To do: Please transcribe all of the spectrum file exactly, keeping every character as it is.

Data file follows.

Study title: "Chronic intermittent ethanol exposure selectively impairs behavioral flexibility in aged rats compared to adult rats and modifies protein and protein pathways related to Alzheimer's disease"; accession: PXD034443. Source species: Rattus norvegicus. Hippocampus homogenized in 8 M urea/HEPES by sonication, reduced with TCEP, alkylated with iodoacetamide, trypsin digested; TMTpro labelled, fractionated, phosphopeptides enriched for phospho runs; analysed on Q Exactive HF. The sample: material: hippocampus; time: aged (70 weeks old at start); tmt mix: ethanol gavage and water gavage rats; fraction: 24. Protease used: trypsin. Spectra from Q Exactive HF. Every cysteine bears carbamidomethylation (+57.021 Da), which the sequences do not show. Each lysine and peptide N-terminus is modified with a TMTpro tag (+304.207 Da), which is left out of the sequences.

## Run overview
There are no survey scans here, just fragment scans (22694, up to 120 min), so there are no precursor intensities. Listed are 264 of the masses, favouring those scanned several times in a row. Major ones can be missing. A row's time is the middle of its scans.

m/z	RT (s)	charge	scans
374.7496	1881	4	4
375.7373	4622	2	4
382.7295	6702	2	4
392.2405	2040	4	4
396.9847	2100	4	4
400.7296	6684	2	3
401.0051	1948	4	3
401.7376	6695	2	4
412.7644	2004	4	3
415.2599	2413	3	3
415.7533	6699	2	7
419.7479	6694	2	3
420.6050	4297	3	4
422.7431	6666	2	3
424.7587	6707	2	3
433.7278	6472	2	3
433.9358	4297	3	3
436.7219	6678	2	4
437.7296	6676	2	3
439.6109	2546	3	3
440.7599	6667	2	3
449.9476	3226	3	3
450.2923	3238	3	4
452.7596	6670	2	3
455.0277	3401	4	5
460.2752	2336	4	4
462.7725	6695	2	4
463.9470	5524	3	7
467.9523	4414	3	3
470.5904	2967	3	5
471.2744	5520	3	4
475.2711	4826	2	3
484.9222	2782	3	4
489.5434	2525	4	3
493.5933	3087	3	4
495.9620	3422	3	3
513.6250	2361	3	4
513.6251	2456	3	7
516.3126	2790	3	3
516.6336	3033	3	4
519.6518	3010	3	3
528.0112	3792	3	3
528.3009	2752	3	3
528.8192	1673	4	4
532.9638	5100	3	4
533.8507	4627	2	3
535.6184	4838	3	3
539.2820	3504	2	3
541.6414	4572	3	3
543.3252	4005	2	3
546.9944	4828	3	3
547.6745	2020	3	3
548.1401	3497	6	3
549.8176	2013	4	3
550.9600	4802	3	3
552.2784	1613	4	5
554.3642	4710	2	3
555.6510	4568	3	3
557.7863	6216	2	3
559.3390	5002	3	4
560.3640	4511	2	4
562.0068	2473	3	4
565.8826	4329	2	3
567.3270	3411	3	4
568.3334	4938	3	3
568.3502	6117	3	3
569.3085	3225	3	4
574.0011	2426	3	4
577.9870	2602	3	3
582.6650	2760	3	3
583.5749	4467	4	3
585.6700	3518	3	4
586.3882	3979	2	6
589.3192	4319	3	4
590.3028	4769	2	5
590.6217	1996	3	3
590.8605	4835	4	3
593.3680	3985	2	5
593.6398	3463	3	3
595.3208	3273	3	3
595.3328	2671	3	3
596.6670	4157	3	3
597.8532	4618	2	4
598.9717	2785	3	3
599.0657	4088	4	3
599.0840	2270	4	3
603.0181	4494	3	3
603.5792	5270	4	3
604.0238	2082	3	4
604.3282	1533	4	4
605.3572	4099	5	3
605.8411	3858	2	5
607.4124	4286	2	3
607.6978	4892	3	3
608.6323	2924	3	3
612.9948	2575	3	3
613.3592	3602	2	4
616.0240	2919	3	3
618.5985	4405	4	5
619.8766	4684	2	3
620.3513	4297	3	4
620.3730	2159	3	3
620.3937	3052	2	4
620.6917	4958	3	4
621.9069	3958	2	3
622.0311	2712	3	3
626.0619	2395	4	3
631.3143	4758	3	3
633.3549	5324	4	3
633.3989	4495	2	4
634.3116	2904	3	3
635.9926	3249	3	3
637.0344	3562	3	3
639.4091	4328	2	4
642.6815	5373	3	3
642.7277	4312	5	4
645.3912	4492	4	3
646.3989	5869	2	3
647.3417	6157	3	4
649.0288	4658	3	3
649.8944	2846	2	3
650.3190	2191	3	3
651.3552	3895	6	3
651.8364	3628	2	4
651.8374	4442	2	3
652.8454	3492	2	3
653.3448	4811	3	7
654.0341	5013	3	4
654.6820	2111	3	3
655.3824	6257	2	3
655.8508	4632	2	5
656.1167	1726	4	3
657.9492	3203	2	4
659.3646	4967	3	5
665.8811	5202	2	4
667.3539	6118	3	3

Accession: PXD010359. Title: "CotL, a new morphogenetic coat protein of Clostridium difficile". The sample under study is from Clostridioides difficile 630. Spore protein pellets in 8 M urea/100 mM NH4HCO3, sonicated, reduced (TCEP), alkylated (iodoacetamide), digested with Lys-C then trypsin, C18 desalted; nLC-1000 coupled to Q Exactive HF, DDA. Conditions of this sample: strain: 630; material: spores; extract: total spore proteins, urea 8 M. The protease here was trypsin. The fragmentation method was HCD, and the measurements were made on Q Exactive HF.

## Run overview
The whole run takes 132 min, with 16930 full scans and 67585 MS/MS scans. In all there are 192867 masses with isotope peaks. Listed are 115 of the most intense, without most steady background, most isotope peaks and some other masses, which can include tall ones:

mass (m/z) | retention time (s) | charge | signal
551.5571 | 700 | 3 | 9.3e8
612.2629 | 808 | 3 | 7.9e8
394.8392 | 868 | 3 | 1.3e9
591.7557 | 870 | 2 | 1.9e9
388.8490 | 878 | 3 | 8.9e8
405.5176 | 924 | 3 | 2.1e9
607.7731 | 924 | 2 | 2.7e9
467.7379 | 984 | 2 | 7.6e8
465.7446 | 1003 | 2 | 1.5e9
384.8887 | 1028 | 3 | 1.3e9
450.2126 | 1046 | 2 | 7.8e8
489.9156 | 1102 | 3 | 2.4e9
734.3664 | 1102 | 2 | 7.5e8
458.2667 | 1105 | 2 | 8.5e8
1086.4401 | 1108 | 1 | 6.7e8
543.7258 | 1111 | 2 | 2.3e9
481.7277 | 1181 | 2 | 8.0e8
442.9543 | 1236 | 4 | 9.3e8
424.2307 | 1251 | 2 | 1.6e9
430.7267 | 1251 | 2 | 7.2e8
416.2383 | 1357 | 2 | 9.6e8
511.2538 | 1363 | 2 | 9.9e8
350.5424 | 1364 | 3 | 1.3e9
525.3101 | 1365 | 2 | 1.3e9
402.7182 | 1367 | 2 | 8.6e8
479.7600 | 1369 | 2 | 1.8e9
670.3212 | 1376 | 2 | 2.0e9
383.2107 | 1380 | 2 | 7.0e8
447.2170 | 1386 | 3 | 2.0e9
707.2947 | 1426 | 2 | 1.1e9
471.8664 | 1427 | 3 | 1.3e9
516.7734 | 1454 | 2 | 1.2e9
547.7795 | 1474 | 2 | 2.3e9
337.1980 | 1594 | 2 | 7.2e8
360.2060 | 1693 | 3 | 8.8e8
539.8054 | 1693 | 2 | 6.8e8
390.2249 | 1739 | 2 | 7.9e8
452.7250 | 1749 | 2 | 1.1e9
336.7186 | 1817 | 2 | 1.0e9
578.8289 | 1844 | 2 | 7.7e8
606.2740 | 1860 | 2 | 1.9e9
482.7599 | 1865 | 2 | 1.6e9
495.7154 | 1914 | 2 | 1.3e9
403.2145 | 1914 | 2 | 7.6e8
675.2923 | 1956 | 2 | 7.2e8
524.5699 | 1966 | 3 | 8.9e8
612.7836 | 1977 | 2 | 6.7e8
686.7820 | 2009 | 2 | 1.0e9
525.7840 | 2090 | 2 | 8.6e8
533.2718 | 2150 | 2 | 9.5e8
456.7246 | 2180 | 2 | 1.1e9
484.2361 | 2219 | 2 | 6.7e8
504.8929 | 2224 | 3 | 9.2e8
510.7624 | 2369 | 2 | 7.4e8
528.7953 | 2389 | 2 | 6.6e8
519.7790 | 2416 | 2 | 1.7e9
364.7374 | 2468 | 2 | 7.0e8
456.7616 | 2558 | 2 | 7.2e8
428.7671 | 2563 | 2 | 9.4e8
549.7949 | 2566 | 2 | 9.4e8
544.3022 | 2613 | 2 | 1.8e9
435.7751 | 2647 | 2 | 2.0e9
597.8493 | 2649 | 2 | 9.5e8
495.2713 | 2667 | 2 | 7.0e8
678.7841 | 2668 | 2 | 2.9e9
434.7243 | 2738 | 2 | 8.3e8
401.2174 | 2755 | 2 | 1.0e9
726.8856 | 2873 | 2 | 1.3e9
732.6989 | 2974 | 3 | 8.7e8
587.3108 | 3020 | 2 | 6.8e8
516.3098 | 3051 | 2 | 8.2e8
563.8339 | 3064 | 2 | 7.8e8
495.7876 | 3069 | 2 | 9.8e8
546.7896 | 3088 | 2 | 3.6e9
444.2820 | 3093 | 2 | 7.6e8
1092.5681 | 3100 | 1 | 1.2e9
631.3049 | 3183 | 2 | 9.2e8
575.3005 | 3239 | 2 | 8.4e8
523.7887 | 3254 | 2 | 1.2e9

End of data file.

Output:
Study title: "Chronic intermittent ethanol exposure selectively impairs behavioral flexibility in aged rats compared to adult rats and modifies protein and protein pathways related to Alzheimer's disease"; accession: PXD034443. Source species: Rattus norvegicus. Hippocampus homogenized in 8 M urea/HEPES by sonication, reduced with TCEP, alkylated with iodoacetamide, trypsin digested; TMTpro labelled, fractionated, phosphopeptides enriched for phospho runs; analysed on Q Exactive HF. The sample: material: hippocampus; time: aged (70 weeks old at start); tmt mix: ethanol gavage and water gavage rats; fraction: 24. Protease used: trypsin. Spectra from Q Exactive HF. Every cysteine bears carbamidomethylation (+57.021 Da), which the sequences do not show. Each lysine and peptide N-terminus is modified with a TMTpro tag (+304.207 Da), which is left out of the sequences.

## Run overview
There are no survey scans here, just fragment scans (22694, up to 120 min), so there are no precursor intensities. Listed are 264 of the masses, favouring those scanned several times in a row. Major ones can be missing. A row's time is the middle of its scans.

m/z	RT (s)	charge	scans
374.7496	1881	4	4
375.7373	4622	2	4
382.7295	6702	2	4
392.2405	2040	4	4
396.9847	2100	4	4
400.7296	6684	2	3
401.0051	1948	4	3
401.7376	6695	2	4
412.7644	2004	4	3
415.2599	2413	3	3
415.7533	6699	2	7
419.7479	6694	2	3
420.6050	4297	3	4
422.7431	6666	2	3
424.7587	6707	2	3
433.7278	6472	2	3
433.9358	4297	3	3
436.7219	6678	2	4
437.7296	6676	2	3
439.6109	2546	3	3
440.7599	6667	2	3
449.9476	3226	3	3
450.2923	3238	3	4
452.7596	6670	2	3
455.0277	3401	4	5
460.2752	2336	4	4
462.7725	6695	2	4
463.9470	5524	3	7
467.9523	4414	3	3
470.5904	2967	3	5
471.2744	5520	3	4
475.2711	4826	2	3
484.9222	2782	3	4
489.5434	2525	4	3
493.5933	3087	3	4
495.9620	3422	3	3
513.6250	2361	3	4
513.6251	2456	3	7
516.3126	2790	3	3
516.6336	3033	3	4
519.6518	3010	3	3
528.0112	3792	3	3
528.3009	2752	3	3
528.8192	1673	4	4
532.9638	5100	3	4
533.8507	4627	2	3
535.6184	4838	3	3
539.2820	3504	2	3
541.6414	4572	3	3
543.3252	4005	2	3
546.9944	4828	3	3
547.6745	2020	3	3
548.1401	3497	6	3
549.8176	2013	4	3
550.9600	4802	3	3
552.2784	1613	4	5
554.3642	4710	2	3
555.6510	4568	3	3
557.7863	6216	2	3
559.3390	5002	3	4
560.3640	4511	2	4
562.0068	2473	3	4
565.8826	4329	2	3
567.3270	3411	3	4
568.3334	4938	3	3
568.3502	6117	3	3
569.3085	3225	3	4
574.0011	2426	3	4
577.9870	2602	3	3
582.6650	2760	3	3
583.5749	4467	4	3
585.6700	3518	3	4
586.3882	3979	2	6
589.3192	4319	3	4
590.3028	4769	2	5
590.6217	1996	3	3
590.8605	4835	4	3
593.3680	3985	2	5
593.6398	3463	3	3
595.3208	3273	3	3
595.3328	2671	3	3
596.6670	4157	3	3
597.8532	4618	2	4
598.9717	2785	3	3
599.0657	4088	4	3
599.0840	2270	4	3
603.0181	4494	3	3
603.5792	5270	4	3
604.0238	2082	3	4
604.3282	1533	4	4
605.3572	4099	5	3
605.8411	3858	2	5
607.4124	4286	2	3
607.6978	4892	3	3
608.6323	2924	3	3
612.9948	2575	3	3
613.3592	3602	2	4
616.0240	2919	3	3
618.5985	4405	4	5
619.8766	4684	2	3
620.3513	4297	3	4
620.3730	2159	3	3
620.3937	3052	2	4
620.6917	4958	3	4
621.9069	3958	2	3
622.0311	2712	3	3
626.0619	2395	4	3
631.3143	4758	3	3
633.3549	5324	4	3
633.3989	4495	2	4
634.3116	2904	3	3
635.9926	3249	3	3
637.0344	3562	3	3
639.4091	4328	2	4
642.6815	5373	3	3
642.7277	4312	5	4
645.3912	4492	4	3
646.3989	5869	2	3
647.3417	6157	3	4
649.0288	4658	3	3
649.8944	2846	2	3
650.3190	2191	3	3
651.3552	3895	6	3
651.8364	3628	2	4
651.8374	4442	2	3
652.8454	3492	2	3
653.3448	4811	3	7
654.0341	5013	3	4
654.6820	2111	3	3
655.3824	6257	2	3
655.8508	4632	2	5
656.1167	1726	4	3
657.9492	3203	2	4
659.3646	4967	3	5
665.8811	5202	2	4
667.3539	6118	3	3

Accession: PXD010359. Title: "CotL, a new morphogenetic coat protein of Clostridium difficile". The sample under study is from Clostridioides difficile 630. Spore protein pellets in 8 M urea/100 mM NH4HCO3, sonicated, reduced (TCEP), alkylated (iodoacetamide), digested with Lys-C then trypsin, C18 desalted; nLC-1000 coupled to Q Exactive HF, DDA. Conditions of this sample: strain: 630; material: spores; extract: total spore proteins, urea 8 M. The protease here was trypsin. The fragmentation method was HCD, and the measurements were made on Q Exactive HF.

## Run overview
The whole run takes 132 min, with 16930 full scans and 67585 MS/MS scans. In all there are 192867 masses with isotope peaks. Listed are 115 of the most intense, without most steady background, most isotope peaks and some other masses, which can include tall ones:

mass (m/z) | retention time (s) | charge | signal
551.5571 | 700 | 3 | 9.3e8
612.2629 | 808 | 3 | 7.9e8
394.8392 | 868 | 3 | 1.3e9
591.7557 | 870 | 2 | 1.9e9
388.8490 | 878 | 3 | 8.9e8
405.5176 | 924 | 3 | 2.1e9
607.7731 | 924 | 2 | 2.7e9
467.7379 | 984 | 2 | 7.6e8
465.7446 | 1003 | 2 | 1.5e9
384.8887 | 1028 | 3 | 1.3e9
450.2126 | 1046 | 2 | 7.8e8
489.9156 | 1102 | 3 | 2.4e9
734.3664 | 1102 | 2 | 7.5e8
458.2667 | 1105 | 2 | 8.5e8
1086.4401 | 1108 | 1 | 6.7e8
543.7258 | 1111 | 2 | 2.3e9
481.7277 | 1181 | 2 | 8.0e8
442.9543 | 1236 | 4 | 9.3e8
424.2307 | 1251 | 2 | 1.6e9
430.7267 | 1251 | 2 | 7.2e8
416.2383 | 1357 | 2 | 9.6e8
511.2538 | 1363 | 2 | 9.9e8
350.5424 | 1364 | 3 | 1.3e9
525.3101 | 1365 | 2 | 1.3e9
402.7182 | 1367 | 2 | 8.6e8
479.7600 | 1369 | 2 | 1.8e9
670.3212 | 1376 | 2 | 2.0e9
383.2107 | 1380 | 2 | 7.0e8
447.2170 | 1386 | 3 | 2.0e9
707.2947 | 1426 | 2 | 1.1e9
471.8664 | 1427 | 3 | 1.3e9
516.7734 | 1454 | 2 | 1.2e9
547.7795 | 1474 | 2 | 2.3e9
337.1980 | 1594 | 2 | 7.2e8
360.2060 | 1693 | 3 | 8.8e8
539.8054 | 1693 | 2 | 6.8e8
390.2249 | 1739 | 2 | 7.9e8
452.7250 | 1749 | 2 | 1.1e9
336.7186 | 1817 | 2 | 1.0e9
578.8289 | 1844 | 2 | 7.7e8
606.2740 | 1860 | 2 | 1.9e9
482.7599 | 1865 | 2 | 1.6e9
495.7154 | 1914 | 2 | 1.3e9
403.2145 | 1914 | 2 | 7.6e8
675.2923 | 1956 | 2 | 7.2e8
524.5699 | 1966 | 3 | 8.9e8
612.7836 | 1977 | 2 | 6.7e8
686.7820 | 2009 | 2 | 1.0e9
525.7840 | 2090 | 2 | 8.6e8
533.2718 | 2150 | 2 | 9.5e8
456.7246 | 2180 | 2 | 1.1e9
484.2361 | 2219 | 2 | 6.7e8
504.8929 | 2224 | 3 | 9.2e8
510.7624 | 2369 | 2 | 7.4e8
528.7953 | 2389 | 2 | 6.6e8
519.7790 | 2416 | 2 | 1.7e9
364.7374 | 2468 | 2 | 7.0e8
456.7616 | 2558 | 2 | 7.2e8
428.7671 | 2563 | 2 | 9.4e8
549.7949 | 2566 | 2 | 9.4e8
544.3022 | 2613 | 2 | 1.8e9
435.7751 | 2647 | 2 | 2.0e9
597.8493 | 2649 | 2 | 9.5e8
495.2713 | 2667 | 2 | 7.0e8
678.7841 | 2668 | 2 | 2.9e9
434.7243 | 2738 | 2 | 8.3e8
401.2174 | 2755 | 2 | 1.0e9
726.8856 | 2873 | 2 | 1.3e9
732.6989 | 2974 | 3 | 8.7e8
587.3108 | 3020 | 2 | 6.8e8
516.3098 | 3051 | 2 | 8.2e8
563.8339 | 3064 | 2 | 7.8e8
495.7876 | 3069 | 2 | 9.8e8
546.7896 | 3088 | 2 | 3.6e9
444.2820 | 3093 | 2 | 7.6e8
1092.5681 | 3100 | 1 | 1.2e9
631.3049 | 3183 | 2 | 9.2e8
575.3005 | 3239 | 2 | 8.4e8
523.7887 | 3254 | 2 | 1.2e9